Navi Mumbai, M India (PressExposure) September 20, 2007 -- Bharat Book Bureau, a leading market information aggregator has put forth a report âBitumen Recovery and Technology â([http://www.bharatbook.com/detail.asp?id=26001])
In 2005, crude oil derived from oil sands and associated bitumen accounted for about 50% of Canadaâs crude oil output. The figure is expected to increase to 77% by 2012. Over the next decade, synthetic crude produced from Alberta's oil sands will likely be between 1.5 and 1.7 million barrels per day, and the amount of bitumen shipped to market will more than double from its current volume of approximately 350,000 bbl/d.
Bitumen has been known for centuries, but no concerted activity to develop the resource occurred until the mid-1960s. In recent years, investments in oil sands projects have become more attractive due to the increasing price of crude oil and technology improvements that have brought down the costs of bitumen production.
Environmental Challenges: For every unit volume of bitumen recovered, six or more units of wet sands and water-saturated tailings must be handled, processed, and eventually reclaimed as part of a renewed ecosystem. In addition, the overburden scraped away from the oil sands layers also needs to be reclaimed. Air emissions from oil sands operations include carbon dioxide (CO2,), sulfur dioxide (SO2), nitrogen oxides (NOx), hydrogen sulfide (H2S), carbon monoxide (CO), methane and other volatile organic compounds, ozone, and particulate matter. Acid rain, snow, dust and ground level smog are other environmental concerns.
Greenhouse Gas Emissions: The potential for GHG emission reduction in the in situ recovery sector ranges from 25% to 75%. A newer class of processes using variations of in situ combustion holds promise for efficiency from direct heat energy in the reservoir. The mining-based sector, being a more mature industry, has more limited opportunities for GHG reduction. However, three areas have potential to reduce GHG (largely CO2) emissions: energy for extraction, reductions in diesel-fueled truck and shovel operations, and more rapid thickening of tailings to recycle warm water.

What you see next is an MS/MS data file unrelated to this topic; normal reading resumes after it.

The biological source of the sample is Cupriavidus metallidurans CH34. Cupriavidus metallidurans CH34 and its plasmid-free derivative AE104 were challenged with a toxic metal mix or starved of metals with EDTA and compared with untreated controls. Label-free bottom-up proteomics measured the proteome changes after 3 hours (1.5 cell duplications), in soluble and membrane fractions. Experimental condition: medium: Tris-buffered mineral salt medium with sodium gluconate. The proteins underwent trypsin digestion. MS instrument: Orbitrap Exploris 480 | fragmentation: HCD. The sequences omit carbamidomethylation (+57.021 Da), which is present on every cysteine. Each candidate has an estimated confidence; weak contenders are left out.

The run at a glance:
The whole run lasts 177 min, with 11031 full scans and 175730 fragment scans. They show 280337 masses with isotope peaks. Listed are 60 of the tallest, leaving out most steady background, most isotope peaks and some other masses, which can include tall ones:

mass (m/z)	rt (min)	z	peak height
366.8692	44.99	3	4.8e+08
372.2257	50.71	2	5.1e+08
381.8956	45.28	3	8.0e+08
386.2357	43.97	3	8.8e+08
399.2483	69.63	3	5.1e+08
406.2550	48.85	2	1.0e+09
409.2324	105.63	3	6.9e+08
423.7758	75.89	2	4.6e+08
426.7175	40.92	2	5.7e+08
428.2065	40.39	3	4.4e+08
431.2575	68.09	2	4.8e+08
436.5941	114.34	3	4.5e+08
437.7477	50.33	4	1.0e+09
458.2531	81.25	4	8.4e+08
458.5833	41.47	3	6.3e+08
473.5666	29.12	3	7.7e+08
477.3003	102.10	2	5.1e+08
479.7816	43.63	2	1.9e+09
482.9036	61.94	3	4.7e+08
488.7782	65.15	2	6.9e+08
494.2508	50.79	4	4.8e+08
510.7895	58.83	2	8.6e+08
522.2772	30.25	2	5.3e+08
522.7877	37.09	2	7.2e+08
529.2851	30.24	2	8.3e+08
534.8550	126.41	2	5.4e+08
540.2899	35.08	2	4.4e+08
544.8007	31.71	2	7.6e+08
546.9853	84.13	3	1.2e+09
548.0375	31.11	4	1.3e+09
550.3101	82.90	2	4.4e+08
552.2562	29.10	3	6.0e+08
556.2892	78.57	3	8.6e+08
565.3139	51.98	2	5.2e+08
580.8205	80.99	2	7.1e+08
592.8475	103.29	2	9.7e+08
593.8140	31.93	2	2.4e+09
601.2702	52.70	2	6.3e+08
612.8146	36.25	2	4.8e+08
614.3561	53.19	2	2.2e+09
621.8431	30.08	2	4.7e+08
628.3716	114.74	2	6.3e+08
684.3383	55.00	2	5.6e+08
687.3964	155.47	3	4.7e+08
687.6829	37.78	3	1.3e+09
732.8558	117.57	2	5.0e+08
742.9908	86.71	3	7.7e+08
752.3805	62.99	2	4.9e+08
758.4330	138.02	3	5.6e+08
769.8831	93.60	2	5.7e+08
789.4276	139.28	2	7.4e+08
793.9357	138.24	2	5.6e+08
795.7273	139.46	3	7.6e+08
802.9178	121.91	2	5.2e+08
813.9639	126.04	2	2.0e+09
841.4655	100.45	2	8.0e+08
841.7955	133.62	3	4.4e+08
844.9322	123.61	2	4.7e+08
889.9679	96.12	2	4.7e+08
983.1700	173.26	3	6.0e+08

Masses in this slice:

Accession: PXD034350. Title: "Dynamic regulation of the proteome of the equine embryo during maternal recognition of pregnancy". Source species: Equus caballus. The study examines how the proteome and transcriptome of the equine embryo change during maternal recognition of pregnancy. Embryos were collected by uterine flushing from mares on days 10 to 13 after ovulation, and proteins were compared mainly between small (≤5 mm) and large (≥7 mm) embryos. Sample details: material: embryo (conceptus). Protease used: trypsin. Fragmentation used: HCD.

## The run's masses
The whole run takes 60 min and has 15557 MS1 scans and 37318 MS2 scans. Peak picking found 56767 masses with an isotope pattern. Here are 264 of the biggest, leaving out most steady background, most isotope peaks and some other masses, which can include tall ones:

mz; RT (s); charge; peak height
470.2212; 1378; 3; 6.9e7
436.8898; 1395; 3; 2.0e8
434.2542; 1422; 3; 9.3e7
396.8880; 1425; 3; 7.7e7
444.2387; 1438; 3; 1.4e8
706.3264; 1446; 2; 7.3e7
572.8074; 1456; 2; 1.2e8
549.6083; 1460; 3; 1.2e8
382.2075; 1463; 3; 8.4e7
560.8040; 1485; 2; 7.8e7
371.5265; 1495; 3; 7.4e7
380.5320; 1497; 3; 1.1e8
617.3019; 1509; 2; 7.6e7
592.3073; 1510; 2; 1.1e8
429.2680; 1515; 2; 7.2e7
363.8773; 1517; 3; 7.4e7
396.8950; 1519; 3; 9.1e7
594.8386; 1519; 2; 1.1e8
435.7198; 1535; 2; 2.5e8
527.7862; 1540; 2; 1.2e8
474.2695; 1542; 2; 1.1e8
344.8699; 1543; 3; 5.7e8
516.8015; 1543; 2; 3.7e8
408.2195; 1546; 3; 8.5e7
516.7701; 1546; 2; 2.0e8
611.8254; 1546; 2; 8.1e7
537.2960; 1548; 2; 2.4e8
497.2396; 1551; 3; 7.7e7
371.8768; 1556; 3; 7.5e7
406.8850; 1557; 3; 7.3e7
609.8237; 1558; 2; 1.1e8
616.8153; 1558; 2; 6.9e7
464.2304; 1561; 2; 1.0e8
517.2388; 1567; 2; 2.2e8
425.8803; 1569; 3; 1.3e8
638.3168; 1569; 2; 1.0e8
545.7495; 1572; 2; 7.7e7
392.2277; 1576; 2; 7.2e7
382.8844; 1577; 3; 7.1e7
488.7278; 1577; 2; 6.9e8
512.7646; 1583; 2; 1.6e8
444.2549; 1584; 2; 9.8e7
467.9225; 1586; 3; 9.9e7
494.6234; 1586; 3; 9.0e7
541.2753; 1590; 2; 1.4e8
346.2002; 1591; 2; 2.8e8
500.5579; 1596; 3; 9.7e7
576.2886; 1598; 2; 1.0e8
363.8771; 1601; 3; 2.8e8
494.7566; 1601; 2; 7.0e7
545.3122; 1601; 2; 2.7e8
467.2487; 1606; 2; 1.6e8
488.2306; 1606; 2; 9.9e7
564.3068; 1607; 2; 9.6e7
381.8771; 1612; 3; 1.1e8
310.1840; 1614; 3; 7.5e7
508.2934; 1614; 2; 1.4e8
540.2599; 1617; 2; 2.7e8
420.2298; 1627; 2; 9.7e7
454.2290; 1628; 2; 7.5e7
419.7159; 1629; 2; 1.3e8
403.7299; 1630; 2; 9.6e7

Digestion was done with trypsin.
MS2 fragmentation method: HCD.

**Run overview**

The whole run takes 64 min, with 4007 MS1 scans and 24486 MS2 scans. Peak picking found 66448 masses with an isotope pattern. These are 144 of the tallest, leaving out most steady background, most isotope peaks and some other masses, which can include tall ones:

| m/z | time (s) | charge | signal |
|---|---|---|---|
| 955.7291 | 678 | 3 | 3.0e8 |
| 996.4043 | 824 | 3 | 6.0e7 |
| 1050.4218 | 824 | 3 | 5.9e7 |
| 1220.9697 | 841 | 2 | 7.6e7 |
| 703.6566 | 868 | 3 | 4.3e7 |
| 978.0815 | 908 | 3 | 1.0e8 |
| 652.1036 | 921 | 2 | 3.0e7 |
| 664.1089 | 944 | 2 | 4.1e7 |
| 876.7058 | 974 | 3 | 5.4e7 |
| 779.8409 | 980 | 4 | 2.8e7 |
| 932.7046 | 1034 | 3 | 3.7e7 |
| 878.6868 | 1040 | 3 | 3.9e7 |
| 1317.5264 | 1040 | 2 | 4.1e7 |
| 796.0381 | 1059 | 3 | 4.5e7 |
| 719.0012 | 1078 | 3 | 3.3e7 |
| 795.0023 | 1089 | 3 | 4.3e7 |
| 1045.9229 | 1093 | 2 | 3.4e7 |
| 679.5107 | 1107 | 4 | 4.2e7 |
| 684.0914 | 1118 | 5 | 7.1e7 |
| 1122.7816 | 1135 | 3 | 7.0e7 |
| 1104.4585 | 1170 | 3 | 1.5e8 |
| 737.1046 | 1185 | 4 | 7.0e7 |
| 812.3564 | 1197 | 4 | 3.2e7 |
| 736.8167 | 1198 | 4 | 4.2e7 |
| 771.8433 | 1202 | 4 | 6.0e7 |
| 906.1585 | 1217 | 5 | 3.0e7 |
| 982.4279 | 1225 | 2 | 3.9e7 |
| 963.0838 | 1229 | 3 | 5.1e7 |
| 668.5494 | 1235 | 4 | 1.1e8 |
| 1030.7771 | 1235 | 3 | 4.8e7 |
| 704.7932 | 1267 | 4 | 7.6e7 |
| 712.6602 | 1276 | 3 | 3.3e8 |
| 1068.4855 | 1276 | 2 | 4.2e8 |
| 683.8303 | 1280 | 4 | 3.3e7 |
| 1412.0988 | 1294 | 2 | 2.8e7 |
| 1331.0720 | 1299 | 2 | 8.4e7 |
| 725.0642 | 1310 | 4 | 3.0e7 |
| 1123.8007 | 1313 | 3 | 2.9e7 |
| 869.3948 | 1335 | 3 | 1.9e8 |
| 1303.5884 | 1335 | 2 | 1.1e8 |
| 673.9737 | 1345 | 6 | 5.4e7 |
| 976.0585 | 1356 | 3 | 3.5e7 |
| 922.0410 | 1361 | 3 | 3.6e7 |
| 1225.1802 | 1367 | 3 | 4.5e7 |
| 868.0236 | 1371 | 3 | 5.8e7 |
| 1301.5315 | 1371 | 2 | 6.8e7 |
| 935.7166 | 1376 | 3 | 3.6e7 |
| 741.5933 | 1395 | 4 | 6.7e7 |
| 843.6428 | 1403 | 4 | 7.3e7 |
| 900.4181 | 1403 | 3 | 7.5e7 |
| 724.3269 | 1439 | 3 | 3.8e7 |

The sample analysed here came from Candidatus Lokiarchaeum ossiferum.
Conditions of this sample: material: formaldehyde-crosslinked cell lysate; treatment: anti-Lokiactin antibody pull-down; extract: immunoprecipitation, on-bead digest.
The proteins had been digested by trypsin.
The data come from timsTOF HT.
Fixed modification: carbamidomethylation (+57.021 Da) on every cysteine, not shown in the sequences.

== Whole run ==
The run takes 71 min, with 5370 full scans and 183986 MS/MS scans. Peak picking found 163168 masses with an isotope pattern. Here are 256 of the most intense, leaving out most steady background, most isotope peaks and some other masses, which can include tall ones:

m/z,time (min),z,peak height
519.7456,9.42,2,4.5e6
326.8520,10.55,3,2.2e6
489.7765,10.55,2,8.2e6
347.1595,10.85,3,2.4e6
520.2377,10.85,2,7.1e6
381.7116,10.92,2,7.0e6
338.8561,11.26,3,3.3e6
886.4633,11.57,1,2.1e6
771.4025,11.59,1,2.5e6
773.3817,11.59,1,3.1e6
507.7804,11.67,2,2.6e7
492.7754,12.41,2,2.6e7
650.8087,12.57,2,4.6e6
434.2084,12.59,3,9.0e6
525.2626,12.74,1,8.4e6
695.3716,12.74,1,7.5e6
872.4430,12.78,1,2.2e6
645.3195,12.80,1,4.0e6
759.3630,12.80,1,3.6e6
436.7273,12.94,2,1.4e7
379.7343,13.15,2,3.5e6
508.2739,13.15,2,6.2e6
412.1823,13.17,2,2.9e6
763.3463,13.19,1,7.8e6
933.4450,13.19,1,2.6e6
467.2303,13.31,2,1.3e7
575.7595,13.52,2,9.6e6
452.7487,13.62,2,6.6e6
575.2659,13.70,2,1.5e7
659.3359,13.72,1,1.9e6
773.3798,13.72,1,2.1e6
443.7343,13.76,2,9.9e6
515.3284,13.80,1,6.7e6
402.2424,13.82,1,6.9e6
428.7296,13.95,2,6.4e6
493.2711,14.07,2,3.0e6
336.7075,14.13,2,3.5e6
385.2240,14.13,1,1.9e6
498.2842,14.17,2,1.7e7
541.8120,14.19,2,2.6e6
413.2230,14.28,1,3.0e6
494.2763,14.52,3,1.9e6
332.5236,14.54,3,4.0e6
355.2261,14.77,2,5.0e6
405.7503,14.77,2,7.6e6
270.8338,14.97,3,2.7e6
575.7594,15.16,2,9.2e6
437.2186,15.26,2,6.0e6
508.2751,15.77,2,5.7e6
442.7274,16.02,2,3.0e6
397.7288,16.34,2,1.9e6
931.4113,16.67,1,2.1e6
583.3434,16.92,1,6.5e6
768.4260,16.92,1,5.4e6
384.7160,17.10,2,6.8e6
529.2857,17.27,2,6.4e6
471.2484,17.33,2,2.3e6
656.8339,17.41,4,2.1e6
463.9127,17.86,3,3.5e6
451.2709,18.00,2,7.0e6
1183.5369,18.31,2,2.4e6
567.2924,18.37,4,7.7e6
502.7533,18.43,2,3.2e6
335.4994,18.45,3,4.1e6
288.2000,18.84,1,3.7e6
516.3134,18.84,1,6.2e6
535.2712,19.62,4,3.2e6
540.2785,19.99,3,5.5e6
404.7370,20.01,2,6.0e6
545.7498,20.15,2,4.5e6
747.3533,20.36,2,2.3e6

Synthetic Crude Oil (SCO) Quality: SCO derived from bitumen currently has limited value across an expanded market base because of its quality drawbacks. The high aromaticity of SCO is a common problem for Alberta upgraders, and concerted collaborative research is needed to address this issue. The current push toward ultra-low sulfur fuels in both Canada and the U.S. is another quality issue that calls for investment.
The Need for Research and Development: Research and development is needed in virtually all areas of the industry to address the numerous challenges, improve recovery and lower the production costs of bitumen. This report outlines the areas of R&D that offer potential, including chemical enhancements to help improve the flow characteristics of bitumen; biotechnology that may enhance recovery using tailored microbes; low pressure SAGD to improve thermal efficiency; water recycling methods; and various techniques to improve drilling and ore processing. Universities, government, and industry researchers are all working to advance these technologies in both laboratory and in-field experimentation.
At-Face Mining: Bitumen can be recovered by mining or in situ production. Moving the extraction step to the mine face is commonly known as at-face mining. The concept of at-face mining includes the integration of various steps in the mining-to-tailings chain through integrated equipment, such as the tar sands combine. This device uses only 20% of the normal extraction water (after recycling) and produces geo-technically stable tailings. Power consumption is also significantly reduced.
Summary: Alberta, Canada is home to 85% of the worldâs bitumen, and Canadian deposits are virtually the only ones that are economically recoverable for conversion to oil. The growth potential for the bitumen industry is enormous. Its development along the lines outlined in this report will bring major growth in employment, infrastructure, and government tax and royalty intake over the long term. However, extensive research and development is needed to bring costs down further and to address numerous other challenges associated with bitumen extraction and production.
This report explores the background and future of bitumen recovery, technologies, and market potential.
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